Our clients often ask us, “Do I have the right to have contact with my children after I get divorced or separated?”
What does ‘contact’ mean?
To help with answering this question it can be helpful to first understand what Contact means and how this is applied by Family Courts in England & Wales. In all cases the Court’s paramount concern is the child’s welfare.
When parents are sorting out patterns of time to be spent by the children with each parent, there are always significant emotional issues at play. For most parents, the children are the most important factor in divorce or separation. If one parent has made the choice to leave the family home, the guilt and sense of having abandoned the children can be overwhelming. This can sometimes lead that parent to propose that care of the children be split equally, even if a realistic appraisal of the parent’s own work circumstances would indicate that this might not be feasible. In these circumstances, the parent who remains in the family home with the children can feel that not only is their personal and financial integrity threatened by the breakdown of the marriage, but also their former partner is threatening to take their children away. This can therefore mean that parents are forced to seek assistance from the Court in assisting with how contact and residence of the children is to be decided.
Child Arrangement Order
We no longer use the terms Contact Orders or Residence Orders in reference to whom a child is to live, spend time or otherwise have contact with. These are now referred to as a Child Arrangement Order that regulates the arrangements relating to contact with children after divorce or separation.
There are different ways in which contact with children may take place:
- Direct visiting contact between the child and the person named in the Child Arrangement Order
- Overnight staying contact
- Supervised contact, and
- Indirect contact through letters or cards, phone calls and face time over the internet.
In rare circumstances, where the welfare interests of the child dictate, the Court can order that there is no contact.
Who Can Apply for a Child Arrangement Order?
All mothers have Parental Responsibility automatically. Fathers also obtain parental responsibility if they are married to the child’s mother a birth or are named on the child’s birth certificate. The main role for someone with Parental Responsibility is to provide a home for the child, to protect and maintain them.
If you have Parental Responsibility for a child who does not live with you, you do not necessarily have the right to have contact with them. But the other parent with care must still keep you informed about important matters that affect the child, including health, living arrangements, religion, education and welfare issues.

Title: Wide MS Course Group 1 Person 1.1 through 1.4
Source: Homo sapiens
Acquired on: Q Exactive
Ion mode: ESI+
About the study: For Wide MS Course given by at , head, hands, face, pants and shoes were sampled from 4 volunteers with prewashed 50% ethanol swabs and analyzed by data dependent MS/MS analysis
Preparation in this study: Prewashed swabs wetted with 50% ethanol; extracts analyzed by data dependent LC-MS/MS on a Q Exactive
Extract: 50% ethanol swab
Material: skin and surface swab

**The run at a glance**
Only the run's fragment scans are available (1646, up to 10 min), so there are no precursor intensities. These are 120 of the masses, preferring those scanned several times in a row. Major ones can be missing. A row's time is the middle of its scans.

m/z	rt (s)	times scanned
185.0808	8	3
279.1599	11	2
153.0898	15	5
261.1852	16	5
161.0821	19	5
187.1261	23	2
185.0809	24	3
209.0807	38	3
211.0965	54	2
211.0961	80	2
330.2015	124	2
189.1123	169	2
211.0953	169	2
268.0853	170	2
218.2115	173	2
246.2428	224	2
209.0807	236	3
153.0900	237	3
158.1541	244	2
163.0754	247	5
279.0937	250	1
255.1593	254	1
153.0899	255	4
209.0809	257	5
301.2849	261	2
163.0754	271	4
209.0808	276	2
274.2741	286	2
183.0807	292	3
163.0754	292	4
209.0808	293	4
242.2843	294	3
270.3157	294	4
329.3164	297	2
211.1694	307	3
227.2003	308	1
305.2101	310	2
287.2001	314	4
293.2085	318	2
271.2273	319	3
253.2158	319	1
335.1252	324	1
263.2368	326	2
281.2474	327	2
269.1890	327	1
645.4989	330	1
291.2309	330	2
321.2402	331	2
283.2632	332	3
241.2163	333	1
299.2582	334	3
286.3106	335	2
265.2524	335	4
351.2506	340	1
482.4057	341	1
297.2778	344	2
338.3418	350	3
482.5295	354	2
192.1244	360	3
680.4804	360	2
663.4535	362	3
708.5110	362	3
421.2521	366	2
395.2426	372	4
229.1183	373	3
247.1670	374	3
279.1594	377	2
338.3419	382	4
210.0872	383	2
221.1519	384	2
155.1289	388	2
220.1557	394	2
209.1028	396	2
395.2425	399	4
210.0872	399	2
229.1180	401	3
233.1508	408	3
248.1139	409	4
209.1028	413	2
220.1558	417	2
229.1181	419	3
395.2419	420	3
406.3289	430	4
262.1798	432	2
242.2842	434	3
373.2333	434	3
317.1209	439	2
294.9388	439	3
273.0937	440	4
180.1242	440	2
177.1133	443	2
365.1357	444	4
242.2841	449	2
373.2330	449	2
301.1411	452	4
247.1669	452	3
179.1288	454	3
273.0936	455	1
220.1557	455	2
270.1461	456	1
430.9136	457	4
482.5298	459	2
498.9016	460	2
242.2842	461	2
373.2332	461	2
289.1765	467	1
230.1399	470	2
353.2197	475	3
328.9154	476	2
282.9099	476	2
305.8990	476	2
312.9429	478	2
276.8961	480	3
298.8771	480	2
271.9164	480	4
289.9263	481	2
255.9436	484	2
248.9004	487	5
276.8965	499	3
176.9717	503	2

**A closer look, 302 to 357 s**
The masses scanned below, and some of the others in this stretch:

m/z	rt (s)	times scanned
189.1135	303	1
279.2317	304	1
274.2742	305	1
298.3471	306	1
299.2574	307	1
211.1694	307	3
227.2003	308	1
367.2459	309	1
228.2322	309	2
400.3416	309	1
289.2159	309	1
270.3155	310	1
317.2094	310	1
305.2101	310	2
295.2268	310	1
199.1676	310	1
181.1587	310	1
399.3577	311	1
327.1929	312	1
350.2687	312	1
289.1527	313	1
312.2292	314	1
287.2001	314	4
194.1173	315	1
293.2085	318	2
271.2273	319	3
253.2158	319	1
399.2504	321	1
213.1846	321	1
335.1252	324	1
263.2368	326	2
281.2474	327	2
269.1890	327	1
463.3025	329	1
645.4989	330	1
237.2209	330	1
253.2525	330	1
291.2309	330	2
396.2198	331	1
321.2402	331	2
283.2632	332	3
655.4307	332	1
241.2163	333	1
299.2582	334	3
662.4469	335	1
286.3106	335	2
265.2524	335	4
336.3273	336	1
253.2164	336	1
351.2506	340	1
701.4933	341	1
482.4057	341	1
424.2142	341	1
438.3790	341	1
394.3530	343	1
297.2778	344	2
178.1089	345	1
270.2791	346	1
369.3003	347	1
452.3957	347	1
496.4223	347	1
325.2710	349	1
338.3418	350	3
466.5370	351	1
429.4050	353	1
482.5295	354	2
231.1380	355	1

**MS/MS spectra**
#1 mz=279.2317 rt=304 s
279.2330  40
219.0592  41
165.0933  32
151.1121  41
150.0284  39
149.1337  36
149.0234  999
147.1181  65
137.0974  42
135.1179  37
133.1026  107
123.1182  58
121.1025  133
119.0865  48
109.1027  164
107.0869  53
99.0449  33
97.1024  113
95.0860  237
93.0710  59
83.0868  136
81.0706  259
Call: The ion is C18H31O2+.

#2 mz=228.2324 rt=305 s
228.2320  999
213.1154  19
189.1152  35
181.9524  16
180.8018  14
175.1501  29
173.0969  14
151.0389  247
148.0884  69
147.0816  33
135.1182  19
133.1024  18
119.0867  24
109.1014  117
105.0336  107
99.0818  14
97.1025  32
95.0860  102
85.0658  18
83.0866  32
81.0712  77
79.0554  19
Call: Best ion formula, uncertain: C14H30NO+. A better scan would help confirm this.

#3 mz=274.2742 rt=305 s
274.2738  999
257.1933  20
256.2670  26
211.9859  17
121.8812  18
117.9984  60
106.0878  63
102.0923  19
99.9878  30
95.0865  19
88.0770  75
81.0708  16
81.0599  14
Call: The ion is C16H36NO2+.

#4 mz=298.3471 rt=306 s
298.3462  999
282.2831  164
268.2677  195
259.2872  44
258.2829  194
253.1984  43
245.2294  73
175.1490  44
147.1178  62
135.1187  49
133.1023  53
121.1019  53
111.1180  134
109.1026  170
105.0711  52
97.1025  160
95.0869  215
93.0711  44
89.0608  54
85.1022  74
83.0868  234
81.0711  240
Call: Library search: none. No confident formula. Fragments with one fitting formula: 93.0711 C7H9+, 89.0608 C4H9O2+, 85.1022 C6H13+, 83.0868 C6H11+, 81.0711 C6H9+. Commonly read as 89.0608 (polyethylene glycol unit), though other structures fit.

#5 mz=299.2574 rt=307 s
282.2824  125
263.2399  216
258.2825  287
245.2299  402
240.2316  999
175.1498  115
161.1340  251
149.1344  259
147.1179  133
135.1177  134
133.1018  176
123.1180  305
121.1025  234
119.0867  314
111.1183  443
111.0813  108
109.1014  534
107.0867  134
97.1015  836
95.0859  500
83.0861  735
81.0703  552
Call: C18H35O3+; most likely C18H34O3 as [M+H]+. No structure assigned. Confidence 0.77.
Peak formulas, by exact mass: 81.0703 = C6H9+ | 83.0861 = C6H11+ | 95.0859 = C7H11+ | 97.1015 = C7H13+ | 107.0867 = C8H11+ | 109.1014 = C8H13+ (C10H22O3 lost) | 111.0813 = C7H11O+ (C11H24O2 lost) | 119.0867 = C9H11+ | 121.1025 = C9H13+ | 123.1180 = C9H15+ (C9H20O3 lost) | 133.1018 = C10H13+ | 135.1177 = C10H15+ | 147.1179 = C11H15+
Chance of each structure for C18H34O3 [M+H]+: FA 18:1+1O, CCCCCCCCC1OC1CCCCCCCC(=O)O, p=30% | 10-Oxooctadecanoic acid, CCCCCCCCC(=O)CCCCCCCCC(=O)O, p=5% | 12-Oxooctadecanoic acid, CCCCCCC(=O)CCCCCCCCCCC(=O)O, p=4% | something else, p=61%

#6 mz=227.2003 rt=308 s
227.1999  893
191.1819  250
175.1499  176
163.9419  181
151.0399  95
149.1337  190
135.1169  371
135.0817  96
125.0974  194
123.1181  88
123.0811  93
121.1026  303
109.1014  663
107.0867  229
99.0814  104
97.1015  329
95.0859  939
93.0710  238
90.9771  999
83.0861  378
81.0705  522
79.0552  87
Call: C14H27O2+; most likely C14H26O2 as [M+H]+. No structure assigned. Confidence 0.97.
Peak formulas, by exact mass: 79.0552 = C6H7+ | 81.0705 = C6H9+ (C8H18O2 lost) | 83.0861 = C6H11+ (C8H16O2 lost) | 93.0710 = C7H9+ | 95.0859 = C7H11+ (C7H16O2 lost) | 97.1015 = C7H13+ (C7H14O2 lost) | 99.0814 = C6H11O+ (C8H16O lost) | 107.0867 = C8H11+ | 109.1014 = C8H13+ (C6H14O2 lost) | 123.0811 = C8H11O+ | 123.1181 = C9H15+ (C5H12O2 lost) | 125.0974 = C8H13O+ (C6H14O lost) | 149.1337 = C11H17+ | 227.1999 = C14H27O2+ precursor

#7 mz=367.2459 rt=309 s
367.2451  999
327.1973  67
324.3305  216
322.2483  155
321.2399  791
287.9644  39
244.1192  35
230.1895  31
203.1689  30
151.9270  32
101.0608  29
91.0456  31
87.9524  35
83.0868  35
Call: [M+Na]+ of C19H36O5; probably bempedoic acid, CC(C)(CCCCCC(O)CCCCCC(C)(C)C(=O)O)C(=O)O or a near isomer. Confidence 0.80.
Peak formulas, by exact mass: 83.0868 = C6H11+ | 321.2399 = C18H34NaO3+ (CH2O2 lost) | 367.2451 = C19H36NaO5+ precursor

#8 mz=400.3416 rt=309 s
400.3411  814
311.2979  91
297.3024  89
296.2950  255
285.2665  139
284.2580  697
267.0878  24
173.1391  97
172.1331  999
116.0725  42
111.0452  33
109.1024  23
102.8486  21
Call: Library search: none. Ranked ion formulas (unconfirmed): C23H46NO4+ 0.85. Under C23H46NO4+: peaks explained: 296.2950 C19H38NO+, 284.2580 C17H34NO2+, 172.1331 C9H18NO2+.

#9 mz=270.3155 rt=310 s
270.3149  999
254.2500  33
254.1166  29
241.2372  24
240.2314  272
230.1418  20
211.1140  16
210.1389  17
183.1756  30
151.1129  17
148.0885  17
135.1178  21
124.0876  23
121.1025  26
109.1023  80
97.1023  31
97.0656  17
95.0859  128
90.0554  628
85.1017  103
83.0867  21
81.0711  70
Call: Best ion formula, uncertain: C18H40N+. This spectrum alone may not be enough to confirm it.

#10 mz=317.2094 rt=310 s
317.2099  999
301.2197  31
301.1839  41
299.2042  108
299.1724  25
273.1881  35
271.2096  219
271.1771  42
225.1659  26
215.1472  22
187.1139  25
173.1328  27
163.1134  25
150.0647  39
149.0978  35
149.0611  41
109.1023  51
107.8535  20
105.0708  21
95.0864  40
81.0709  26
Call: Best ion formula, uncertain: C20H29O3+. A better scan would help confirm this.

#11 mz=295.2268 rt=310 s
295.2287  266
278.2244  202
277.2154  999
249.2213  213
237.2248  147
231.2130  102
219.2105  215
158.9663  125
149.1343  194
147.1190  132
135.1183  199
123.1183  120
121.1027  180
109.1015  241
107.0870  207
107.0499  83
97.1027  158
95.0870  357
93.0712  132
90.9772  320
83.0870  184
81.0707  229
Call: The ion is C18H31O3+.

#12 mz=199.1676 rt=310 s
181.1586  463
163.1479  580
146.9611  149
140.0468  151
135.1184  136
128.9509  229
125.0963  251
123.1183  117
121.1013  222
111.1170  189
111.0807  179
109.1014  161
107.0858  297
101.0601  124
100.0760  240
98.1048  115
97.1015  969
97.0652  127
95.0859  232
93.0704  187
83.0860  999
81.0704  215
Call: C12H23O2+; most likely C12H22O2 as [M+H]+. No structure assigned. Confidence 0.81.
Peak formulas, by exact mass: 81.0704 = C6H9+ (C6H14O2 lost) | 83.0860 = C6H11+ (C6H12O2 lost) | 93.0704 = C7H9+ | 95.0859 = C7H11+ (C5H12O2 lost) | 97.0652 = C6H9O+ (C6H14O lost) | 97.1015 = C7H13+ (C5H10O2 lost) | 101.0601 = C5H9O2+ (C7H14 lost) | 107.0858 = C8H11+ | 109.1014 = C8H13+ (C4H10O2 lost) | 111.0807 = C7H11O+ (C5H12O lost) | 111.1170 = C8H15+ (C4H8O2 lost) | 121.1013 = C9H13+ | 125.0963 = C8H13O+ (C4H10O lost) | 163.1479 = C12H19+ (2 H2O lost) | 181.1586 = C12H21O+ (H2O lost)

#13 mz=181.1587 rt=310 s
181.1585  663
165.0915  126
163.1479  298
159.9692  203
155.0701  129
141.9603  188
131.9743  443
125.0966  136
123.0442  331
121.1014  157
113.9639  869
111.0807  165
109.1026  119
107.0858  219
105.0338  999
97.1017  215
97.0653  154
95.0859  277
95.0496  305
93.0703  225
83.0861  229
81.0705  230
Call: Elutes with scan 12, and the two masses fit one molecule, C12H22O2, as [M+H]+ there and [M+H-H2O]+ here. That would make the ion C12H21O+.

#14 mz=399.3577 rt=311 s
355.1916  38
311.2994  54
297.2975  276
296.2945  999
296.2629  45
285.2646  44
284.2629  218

A child’s parents may have equal and joint Parental Responsibility but if it is agreed or ordered by the Family Court that a child is to spend time with both parents, it does not necessarily mean the right that the child’s time will be spent equally between their parents. The child may spend more time at the home of one parent than at the other; the Child Arrangement Order will set out in detail how the child’s time is to be divided.
A child’s parent can always apply for a Child Arrangement Order, as can a child’s step-parent if they have Parental Responsibility; other people may also apply if certain conditions are satisfied or they have permission to do so from the Family Court.
If it is not possible to reach an agreement about time with the children or where they should live, you can apply to the Court for a Court Order. Before you can do this you are now required to attend a meeting with a Mediator to see whether Mediation might be suitable, as the alternative to going to Court. In the circumstances it is advisable to seek legal help.
How Does the Court Decide?
The first concern of the Court is the child’s welfare. As set out in the Children Act 1989. There are a number of factors which the Court will have paramount regard to in assisting the Court in making a decision. The factors are:
- The wishes and feelings of the child concerned
- The child’s physical, emotional and educational needs
- The likely effect on the child if circumstances changed as a result of the Court’s decision
- The child’s age, sex, background and any other relevant matters
- Whether there is any risk of harm the child has suffered or may be at risk of suffering
- The capability of the child’s parents in meeting the child’s needs.
The Court must also be satisfied that making a Court Order is better for the child than not making an Order at all. At the same time the focus is on upholding the child’s right to have contact with both parents.
Matters relating to children on separation depend overwhelmingly on the circumstances of the family. They are not subject to the same rules as other areas within the family justice system: the approach to the court takes is very much that the children are individuals, and arrangements that are made must be in their best interests.
Should you have any questions or are seeking assistance in respect of contact with your children post a divorce or separation then please do not hesitate to contact our Family Department Lesley Smythe or Haydn Clarke on Lesley.Smythe@dtmlegal.com or Haydn.Clarke@dtmlegal.com.